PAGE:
Libya is making a political and economic comeback, after years of being shunned as a promoter of terrorism. Some question whether the U.S. should hold the country up as an example of successful international diplomacy.
Islamist parties will play a significant role in Middle Eastern and North African countries experiencing political openings. Saad Eddine el-Othmani, General Secretary of the Moroccan Party of Justice and Development, discussed his party's efforts to promote democracy and development in Morocco in a talk moderated by Thomas Carothers with comments by Nathan Brown at the Carnegie Endowment.
The strident tone of Osama bin Laden's latest videotape masks an ideological crisis for Al-Qaeda. Arab politics have transcended the legacy of Al-Qaeda. Today gradualism, participation, and democratic reform, rather than radical violence and jihad, set the agenda.
Islamist movements have become major political actors in the Middle East. Nathan Brown, Amr Hamzawy and Marina Ottaway discussed their new study, Islamist Movements and the Democratic Process in the Arab World: Exploring the Gray Zones, which examines the “gray zones”—areas of ambiguity—in their rhetoric and thought.
EU Trade Commissioner Peter Mandelson recommends Carnegie's new study, Winners and Losers: Impact of the Doha Round on Developing Countries.
We tend to interpret the failure of liberal parties in recent Arab elections as due to either the process of Islamicisation, or to or to the weakness of the political message put forth by secularists. Yet these interpretations mistakenly reduce a complex social reality that must be explained in detail in order to determine the parameters of a possible secularist revival in Arab politics.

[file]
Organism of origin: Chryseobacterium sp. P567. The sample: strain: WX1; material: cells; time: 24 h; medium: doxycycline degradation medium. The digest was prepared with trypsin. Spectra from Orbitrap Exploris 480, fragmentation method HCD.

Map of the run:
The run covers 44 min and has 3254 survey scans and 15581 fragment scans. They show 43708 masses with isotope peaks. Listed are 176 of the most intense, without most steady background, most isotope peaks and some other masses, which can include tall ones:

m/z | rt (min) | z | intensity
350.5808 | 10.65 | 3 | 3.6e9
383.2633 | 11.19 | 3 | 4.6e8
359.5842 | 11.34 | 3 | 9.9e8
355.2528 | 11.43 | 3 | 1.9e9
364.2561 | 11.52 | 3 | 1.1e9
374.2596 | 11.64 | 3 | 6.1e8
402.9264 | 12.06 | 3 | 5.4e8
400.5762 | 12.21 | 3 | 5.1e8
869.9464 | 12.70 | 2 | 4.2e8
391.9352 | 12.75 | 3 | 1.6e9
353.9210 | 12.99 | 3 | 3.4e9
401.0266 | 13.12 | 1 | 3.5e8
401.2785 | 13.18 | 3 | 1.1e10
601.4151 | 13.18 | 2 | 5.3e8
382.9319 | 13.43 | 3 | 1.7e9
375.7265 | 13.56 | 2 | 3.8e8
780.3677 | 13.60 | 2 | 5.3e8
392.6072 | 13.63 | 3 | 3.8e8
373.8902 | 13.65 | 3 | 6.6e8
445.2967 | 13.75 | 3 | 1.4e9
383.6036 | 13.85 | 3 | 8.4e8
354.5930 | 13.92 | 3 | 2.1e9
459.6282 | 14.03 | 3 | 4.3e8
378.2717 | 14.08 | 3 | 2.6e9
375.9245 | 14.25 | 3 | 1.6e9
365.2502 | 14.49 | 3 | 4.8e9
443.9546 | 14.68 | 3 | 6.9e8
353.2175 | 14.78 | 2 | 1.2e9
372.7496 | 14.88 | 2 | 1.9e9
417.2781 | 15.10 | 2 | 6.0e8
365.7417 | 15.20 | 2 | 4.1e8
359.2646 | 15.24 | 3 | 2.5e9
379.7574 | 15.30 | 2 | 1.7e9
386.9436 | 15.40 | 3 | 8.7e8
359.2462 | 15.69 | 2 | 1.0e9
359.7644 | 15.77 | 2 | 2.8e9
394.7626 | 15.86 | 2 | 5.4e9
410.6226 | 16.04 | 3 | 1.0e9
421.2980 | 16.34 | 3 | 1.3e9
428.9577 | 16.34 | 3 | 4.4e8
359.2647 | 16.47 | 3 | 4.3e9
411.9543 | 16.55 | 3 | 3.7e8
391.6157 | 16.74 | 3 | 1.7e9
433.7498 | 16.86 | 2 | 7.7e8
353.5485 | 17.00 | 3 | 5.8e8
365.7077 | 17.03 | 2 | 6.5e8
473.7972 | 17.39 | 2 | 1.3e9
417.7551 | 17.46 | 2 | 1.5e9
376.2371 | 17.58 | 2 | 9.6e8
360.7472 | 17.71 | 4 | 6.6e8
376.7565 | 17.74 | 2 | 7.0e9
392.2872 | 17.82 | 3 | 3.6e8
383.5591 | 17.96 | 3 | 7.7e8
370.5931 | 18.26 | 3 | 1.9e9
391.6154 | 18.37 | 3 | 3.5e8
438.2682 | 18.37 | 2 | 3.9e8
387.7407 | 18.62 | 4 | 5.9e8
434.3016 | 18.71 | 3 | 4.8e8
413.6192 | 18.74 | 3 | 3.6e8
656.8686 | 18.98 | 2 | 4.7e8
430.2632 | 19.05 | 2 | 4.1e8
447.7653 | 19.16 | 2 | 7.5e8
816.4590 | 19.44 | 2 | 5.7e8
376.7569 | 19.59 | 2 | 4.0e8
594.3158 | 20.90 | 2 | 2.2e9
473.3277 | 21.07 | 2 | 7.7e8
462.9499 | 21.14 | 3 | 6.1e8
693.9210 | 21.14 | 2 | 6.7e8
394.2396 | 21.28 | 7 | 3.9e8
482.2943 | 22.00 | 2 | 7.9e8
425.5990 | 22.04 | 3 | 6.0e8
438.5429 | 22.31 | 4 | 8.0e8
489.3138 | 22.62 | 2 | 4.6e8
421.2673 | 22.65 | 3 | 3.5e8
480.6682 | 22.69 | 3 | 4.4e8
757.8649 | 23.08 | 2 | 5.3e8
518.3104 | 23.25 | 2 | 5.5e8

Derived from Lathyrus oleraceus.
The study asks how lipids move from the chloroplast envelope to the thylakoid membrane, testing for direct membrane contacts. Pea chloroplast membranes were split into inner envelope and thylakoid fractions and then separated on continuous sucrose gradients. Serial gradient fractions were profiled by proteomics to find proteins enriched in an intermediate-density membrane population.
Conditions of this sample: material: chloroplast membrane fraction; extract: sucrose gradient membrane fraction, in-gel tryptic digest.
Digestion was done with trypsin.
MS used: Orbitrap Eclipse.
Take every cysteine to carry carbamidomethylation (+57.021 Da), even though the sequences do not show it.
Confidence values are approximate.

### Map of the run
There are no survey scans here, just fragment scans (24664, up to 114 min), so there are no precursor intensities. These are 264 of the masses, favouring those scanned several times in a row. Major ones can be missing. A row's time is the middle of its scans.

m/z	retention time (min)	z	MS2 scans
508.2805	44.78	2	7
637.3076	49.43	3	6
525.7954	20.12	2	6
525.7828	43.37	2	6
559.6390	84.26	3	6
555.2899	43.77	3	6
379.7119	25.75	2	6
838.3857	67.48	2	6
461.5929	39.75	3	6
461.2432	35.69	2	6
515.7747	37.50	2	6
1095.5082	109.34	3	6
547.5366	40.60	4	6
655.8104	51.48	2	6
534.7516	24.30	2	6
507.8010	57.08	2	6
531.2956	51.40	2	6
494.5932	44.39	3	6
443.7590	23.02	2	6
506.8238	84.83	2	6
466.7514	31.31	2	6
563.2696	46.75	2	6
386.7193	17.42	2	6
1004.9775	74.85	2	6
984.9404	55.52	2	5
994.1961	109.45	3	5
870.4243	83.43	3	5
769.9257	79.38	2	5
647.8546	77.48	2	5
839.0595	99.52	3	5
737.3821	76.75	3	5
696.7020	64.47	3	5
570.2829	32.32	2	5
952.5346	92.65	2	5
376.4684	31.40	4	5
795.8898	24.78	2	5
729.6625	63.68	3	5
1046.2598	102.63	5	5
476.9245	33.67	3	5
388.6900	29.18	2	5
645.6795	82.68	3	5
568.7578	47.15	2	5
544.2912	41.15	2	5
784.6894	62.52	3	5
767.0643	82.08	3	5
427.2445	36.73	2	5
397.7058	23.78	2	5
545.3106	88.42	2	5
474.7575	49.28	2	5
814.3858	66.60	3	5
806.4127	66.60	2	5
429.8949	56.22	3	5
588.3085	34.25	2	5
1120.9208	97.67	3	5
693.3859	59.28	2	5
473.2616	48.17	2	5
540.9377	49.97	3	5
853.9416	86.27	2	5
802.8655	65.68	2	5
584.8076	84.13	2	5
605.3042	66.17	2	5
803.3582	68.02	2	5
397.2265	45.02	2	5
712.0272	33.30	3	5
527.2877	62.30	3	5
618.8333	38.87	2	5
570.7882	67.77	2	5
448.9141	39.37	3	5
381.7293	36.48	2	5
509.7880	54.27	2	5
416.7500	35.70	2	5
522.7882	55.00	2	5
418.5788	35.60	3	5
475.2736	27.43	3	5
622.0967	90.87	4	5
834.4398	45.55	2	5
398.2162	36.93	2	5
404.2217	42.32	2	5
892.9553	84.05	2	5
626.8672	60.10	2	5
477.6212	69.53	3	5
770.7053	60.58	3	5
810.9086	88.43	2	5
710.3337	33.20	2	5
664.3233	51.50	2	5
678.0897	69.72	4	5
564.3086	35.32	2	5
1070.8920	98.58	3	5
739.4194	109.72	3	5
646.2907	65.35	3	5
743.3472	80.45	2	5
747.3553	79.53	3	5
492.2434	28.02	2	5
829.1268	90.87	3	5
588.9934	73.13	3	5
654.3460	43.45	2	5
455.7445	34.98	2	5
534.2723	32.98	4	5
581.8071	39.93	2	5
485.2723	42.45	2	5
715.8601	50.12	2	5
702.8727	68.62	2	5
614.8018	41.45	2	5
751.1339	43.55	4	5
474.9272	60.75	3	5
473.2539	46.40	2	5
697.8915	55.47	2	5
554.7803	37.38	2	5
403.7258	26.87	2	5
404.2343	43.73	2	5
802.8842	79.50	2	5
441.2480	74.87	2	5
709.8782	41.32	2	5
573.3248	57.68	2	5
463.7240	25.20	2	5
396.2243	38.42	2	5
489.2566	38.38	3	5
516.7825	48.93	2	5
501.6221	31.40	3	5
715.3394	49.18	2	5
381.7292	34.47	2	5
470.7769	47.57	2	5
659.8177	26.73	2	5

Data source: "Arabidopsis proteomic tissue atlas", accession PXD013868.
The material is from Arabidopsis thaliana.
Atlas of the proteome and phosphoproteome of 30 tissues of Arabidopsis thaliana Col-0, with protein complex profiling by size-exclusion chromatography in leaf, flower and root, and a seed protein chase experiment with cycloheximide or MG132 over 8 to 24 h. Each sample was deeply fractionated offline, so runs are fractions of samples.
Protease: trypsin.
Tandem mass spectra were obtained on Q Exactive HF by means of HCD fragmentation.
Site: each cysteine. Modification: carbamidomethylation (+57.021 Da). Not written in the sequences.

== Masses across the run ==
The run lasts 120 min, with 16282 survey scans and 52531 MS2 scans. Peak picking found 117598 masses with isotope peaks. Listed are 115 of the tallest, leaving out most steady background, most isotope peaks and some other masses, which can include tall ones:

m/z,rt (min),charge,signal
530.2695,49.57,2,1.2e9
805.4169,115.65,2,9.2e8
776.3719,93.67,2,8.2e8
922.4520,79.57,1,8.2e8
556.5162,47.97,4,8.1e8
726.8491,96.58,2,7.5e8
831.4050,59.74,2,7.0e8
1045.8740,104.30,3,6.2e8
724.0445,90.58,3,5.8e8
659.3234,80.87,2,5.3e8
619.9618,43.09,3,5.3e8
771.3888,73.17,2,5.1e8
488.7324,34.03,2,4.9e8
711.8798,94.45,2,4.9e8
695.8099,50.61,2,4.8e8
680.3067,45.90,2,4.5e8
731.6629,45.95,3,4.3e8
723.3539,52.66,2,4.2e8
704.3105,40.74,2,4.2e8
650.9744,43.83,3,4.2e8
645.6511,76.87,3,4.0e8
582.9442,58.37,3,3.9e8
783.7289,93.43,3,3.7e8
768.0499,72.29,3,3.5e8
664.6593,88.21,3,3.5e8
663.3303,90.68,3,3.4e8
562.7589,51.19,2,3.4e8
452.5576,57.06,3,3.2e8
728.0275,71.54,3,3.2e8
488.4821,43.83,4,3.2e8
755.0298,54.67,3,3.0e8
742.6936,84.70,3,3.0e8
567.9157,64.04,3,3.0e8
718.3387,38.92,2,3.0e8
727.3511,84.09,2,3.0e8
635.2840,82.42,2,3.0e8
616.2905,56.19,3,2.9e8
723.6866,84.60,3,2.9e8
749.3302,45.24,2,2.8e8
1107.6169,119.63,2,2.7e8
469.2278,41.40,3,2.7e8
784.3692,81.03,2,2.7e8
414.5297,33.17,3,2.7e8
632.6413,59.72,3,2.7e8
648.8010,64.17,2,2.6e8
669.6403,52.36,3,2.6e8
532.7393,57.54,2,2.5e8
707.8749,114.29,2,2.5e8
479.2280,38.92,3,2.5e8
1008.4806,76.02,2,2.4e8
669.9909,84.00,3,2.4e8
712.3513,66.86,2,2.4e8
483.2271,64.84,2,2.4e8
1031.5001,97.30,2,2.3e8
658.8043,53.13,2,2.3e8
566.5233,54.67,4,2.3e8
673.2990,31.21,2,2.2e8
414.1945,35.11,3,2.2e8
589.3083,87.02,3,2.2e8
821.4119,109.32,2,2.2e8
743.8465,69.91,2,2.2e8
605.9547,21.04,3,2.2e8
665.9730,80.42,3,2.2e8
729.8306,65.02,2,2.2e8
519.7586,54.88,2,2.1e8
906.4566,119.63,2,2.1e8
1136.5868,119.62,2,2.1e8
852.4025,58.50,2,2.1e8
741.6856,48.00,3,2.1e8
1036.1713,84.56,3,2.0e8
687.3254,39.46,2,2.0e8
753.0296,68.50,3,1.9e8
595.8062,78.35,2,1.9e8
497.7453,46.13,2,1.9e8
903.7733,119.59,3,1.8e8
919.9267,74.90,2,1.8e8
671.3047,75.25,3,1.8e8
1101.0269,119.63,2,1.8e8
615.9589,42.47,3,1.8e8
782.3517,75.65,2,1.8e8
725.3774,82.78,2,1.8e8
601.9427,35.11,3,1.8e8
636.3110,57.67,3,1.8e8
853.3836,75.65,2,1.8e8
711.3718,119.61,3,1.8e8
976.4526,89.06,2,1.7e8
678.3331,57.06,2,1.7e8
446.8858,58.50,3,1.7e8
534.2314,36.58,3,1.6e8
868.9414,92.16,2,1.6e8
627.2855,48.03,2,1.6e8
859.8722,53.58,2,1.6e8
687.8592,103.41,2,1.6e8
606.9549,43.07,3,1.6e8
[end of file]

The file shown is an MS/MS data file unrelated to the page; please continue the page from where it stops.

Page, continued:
In view of the recent victory by Hamas in Palestine and the electoral success of the Muslim Brotherhood in Egypt, understanding the thinking of Islamist movements is more important than ever. Experts are trying to move beyond stark views of the Islamist challenge as either a democratizing force or an extreme threat to democracy, to present a nuanced view of the position of Islamist parties.
Authoritarian leaders around the world have recently started to crack down on democracy-promotion efforts in their countries. The Bush administration's pro-democracy bombast has not helped matters, but has contributed to the false idea that political liberalization is a U.S.-driven phenomenon.
Hamas’s recent victory in the Palestinian parliamentary elections highlights the deep crisis of secular Arabs. In today’s Arab politics, secular parties have either degenerated into marginal forces with no broad popular support or become gatekeepers of repressive regimes.
The victory of Hamas in the Palestinian elections has given rise to much soul searching in Washington about who lost Palestine. The main problem, however, is not U.S. policy but the underlying conditions in the last few months that have led to the victory of Hamas and to the impressive showing by both Shia and Sunni religious parties elsewhere in the region.